Five Oddly Specific Museums

As our friends over at 1000 Museums know, there’s a near endless supply of museums scattered across the globe to satisfy your curiosity and thirst for knowledge. With over 35,000 museums in the United States alone, there are bound to be a few oddballs. Today, we’re rounding up a list of museums that are so specific, you’ll be tempted to visit them – if for no other reason, just to see how they can fill a museum on the topic.

The Mini Bottle Gallery: Oslo, Norway

If you’ve ever bought a shooter bottle of liquor just because you thought it was cute (guilty), then this is the museum for you. The Mini Bottle Gallery is home to over 53,000 miniature bottles from all over the world. On your way out, make your way back to the first story using their slide.

The Museum of Questionable Medical Devices: Saint Paul, MN

For better or for worse, the art of healing has long been a game of trial and error. This museum pays homage to some of the approaches to medicine that were misguided, ridiculous, and sometimes downright harmful – some devices stemmed from the inventor’s desire for riches at any cost, while others were well-intentioned, if misguided. From bloodletting devices to phrenology (the study of the shape of the head), this museum offers an amazing collection of quackery.

Ramen Museums: Ikeda and Yokohama, Japan

Americans largely know Ramen as the meal of choice for poor college students. However, many don’t realized the history of the dish, and its many varieties. Shin-Yokohama Raumen Museum aims to educate, and includes a full-sized replica of a 1958 Tokyo street. Why 1958? It was the year instant ramen was invented, of course. If you’d like something even more specific, check out The Momofuku Ando Instant Ramen Museum – this museum only focuses on instant Ramen and Cup O’ Noodles.

Leila’s Hair Museum: Independence, Missouri

Whether or not this makes the museum more or less creepy is up to the viewer, but the Hair Museum is not simply a museum of locks of hair — rather, it’s dedicated to hair art, a centuries old practice often done as a token of affection or remembrance for another. Hair relics have longtime had a place in society, however, perhaps reached the height of their popularity in the Victorian period. The museum boasts thousands of pieces of hair art, some dating as far back as 1680.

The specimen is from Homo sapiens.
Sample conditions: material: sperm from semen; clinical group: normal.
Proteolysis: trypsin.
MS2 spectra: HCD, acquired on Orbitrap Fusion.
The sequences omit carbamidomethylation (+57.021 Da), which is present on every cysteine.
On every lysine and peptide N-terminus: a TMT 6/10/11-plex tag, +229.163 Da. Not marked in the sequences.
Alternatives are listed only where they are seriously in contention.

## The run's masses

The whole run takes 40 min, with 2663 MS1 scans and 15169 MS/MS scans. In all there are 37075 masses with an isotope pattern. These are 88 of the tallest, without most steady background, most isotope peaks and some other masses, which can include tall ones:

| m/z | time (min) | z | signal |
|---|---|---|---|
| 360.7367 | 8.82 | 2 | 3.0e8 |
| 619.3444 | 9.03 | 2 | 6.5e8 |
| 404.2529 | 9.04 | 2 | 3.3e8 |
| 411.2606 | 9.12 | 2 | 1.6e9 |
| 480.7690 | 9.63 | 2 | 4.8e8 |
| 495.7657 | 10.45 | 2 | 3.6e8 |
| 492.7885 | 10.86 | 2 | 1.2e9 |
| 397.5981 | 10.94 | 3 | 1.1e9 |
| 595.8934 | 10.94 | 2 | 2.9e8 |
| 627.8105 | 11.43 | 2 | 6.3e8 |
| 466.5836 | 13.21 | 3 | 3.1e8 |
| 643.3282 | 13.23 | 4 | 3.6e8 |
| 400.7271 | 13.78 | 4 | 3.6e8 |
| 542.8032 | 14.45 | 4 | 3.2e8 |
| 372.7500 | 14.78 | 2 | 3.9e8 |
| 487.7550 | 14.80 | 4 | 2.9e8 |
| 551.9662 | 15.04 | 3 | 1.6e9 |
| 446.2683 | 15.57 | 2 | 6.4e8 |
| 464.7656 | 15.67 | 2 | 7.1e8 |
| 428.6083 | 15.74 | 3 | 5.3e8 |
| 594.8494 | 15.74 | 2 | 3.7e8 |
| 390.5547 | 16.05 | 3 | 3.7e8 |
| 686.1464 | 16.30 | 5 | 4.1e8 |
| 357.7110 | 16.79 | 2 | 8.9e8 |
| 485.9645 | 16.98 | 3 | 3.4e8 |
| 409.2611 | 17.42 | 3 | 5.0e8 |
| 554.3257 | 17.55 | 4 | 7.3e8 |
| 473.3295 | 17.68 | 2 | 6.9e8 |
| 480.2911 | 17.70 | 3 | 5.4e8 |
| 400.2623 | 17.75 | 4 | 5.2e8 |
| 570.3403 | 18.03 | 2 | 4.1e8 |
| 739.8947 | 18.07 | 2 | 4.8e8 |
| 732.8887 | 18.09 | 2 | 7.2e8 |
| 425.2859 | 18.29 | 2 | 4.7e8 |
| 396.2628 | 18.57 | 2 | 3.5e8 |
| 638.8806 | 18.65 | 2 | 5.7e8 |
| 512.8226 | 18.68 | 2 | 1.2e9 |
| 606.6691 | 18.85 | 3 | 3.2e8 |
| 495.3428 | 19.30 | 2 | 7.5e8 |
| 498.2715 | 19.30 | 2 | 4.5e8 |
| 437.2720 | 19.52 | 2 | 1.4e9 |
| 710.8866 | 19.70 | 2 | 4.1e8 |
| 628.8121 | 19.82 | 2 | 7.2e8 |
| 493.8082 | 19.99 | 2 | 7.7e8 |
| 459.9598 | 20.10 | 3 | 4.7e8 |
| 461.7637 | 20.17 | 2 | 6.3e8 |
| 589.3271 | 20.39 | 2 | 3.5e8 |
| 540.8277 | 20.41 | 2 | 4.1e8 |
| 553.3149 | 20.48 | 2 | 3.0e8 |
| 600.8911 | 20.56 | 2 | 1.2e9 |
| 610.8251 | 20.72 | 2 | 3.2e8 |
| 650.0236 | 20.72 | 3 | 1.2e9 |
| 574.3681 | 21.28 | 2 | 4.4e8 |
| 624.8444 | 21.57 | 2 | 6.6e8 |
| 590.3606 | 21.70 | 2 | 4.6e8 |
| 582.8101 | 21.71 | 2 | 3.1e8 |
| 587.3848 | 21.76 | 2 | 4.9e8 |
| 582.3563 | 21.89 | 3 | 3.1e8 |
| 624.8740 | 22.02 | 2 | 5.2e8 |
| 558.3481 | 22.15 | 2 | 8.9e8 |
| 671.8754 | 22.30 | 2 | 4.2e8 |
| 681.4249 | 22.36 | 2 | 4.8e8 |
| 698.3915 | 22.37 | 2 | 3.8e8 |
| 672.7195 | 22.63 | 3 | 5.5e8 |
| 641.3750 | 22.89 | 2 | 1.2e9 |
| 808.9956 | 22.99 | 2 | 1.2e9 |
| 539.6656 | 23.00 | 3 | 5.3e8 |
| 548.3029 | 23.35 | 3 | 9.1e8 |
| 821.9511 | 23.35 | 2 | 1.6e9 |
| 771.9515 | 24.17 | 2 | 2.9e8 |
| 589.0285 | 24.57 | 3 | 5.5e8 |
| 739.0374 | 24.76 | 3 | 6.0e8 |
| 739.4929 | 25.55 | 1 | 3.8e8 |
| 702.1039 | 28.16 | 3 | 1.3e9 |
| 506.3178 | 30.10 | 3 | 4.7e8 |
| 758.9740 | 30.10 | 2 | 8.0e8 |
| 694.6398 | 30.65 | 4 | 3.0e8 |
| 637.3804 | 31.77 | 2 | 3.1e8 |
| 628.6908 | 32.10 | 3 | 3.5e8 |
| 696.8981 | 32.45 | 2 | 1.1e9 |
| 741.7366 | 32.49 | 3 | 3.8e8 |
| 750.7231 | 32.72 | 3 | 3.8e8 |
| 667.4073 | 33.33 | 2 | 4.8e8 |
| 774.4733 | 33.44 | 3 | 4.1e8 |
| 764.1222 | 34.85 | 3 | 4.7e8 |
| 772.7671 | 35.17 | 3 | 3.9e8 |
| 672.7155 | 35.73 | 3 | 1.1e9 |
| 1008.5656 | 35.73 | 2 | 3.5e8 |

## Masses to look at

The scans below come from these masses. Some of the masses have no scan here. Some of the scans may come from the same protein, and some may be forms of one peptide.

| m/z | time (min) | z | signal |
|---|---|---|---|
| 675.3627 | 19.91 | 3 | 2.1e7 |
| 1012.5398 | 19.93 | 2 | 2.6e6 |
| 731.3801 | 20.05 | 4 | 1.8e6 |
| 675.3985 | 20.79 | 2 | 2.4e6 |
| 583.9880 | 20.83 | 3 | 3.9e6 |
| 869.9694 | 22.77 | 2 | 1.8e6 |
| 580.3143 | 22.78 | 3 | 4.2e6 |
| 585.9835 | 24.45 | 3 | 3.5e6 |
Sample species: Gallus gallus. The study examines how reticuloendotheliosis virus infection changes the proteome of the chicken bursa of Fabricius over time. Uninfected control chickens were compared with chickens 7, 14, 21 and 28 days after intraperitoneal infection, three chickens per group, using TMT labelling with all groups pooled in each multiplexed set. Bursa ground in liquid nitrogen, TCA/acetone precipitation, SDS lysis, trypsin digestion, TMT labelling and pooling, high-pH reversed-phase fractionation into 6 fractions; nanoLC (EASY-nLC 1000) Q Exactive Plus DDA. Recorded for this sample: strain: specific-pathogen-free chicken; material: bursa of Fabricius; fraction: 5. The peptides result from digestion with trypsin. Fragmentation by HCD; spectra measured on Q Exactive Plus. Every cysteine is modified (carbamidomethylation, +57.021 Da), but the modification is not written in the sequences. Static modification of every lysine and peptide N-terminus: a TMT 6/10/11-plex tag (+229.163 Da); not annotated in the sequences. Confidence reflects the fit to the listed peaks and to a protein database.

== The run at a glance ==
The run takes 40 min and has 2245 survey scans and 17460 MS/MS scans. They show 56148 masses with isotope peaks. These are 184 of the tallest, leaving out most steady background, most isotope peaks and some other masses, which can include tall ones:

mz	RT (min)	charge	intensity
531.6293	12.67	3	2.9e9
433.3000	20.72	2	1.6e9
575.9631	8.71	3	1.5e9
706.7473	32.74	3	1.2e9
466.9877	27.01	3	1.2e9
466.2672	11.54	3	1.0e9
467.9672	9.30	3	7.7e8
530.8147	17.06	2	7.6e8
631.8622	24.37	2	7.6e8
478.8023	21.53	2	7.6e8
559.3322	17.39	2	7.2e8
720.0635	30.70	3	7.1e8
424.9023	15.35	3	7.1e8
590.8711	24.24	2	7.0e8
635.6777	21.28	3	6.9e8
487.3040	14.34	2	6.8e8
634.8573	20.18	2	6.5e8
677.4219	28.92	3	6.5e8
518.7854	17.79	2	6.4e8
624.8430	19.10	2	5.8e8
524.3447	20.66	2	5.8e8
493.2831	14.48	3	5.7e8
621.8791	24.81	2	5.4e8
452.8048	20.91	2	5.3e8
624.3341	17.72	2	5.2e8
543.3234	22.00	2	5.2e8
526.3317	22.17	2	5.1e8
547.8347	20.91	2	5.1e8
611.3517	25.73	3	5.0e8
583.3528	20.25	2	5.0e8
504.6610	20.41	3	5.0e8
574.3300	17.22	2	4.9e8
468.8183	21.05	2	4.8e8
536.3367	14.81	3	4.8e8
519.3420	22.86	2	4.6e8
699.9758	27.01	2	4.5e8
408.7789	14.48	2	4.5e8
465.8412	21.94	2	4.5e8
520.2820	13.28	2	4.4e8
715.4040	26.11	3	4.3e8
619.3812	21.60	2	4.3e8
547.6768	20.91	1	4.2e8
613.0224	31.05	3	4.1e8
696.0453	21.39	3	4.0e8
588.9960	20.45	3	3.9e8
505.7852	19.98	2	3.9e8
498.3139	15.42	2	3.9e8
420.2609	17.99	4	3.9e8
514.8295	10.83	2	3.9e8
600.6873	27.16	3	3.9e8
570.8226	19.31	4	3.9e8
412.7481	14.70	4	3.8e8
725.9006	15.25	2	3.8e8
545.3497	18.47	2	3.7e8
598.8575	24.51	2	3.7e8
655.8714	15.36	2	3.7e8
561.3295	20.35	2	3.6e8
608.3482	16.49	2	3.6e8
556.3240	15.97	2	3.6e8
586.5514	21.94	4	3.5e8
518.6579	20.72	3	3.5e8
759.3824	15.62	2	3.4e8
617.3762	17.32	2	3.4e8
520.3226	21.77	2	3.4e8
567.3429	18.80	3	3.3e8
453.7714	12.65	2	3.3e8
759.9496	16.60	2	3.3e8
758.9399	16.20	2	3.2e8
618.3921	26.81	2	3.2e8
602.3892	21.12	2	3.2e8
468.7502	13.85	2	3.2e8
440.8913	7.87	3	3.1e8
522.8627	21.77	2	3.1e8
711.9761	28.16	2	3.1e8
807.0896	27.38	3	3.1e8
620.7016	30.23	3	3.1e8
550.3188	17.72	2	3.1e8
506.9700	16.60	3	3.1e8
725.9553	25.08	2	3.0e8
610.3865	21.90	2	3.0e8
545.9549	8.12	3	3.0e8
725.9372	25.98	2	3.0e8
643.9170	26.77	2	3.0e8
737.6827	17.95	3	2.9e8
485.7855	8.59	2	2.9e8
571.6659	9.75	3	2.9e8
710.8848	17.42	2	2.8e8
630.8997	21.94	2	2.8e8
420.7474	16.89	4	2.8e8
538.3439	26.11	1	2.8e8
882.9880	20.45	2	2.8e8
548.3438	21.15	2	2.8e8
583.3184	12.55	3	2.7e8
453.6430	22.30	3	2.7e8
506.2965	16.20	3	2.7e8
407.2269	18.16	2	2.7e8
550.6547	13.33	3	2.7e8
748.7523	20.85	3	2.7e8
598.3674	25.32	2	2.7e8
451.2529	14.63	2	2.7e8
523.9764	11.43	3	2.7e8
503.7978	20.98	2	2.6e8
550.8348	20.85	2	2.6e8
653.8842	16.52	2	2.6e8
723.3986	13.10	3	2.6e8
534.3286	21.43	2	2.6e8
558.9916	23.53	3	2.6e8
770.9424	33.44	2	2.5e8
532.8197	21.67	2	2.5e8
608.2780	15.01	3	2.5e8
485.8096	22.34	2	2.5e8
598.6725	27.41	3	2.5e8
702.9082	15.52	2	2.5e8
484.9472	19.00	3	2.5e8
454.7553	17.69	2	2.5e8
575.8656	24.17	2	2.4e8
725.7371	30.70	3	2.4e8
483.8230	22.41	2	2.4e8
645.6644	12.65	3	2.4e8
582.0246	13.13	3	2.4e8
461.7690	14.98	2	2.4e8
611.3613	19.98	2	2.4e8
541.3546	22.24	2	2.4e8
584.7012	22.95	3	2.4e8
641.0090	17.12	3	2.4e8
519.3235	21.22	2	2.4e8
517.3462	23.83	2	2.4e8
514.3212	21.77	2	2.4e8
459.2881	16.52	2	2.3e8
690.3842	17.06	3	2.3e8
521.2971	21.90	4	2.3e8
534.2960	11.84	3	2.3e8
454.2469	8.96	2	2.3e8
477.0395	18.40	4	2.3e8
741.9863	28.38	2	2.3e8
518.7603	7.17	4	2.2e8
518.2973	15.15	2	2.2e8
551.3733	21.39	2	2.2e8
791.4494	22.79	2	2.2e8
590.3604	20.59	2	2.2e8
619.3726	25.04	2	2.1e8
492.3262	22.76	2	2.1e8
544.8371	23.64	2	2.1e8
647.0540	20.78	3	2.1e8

The Museum of Broken Relationships: Zagreb, Croatia

Whether it’s old letters or a stuffed animal, many of us still have some relic of a past relationship in our possession — so think of the Museum of Broken Relationships as a giant version of that box shoved in the back corner of your attic. Items range from the sad (a wedding dress, 1994-1997), to the usual (a teddy bear holding a heart that says “I love you,” 2002), to the downright bizarre (a molecular animal, “a few years”). Each item has a short piece of writing from the owner, usually describing it’s significance to the broken relationship. The museum is sure to be full of emotional ups and downs, and when your tour is complete, you can come off the emotional rollercoaster at the Brokenships Cafe, which serves mulled wine and pepper cookies.

There are thousands of other oddly specific museums in the world — some represent a unique facet of the community in which their housed, whereas others are a place for one individual to display their peculiar interests to the world. We’d love to hear more about some of the museums you’ve visited that depart from the norm in the comments.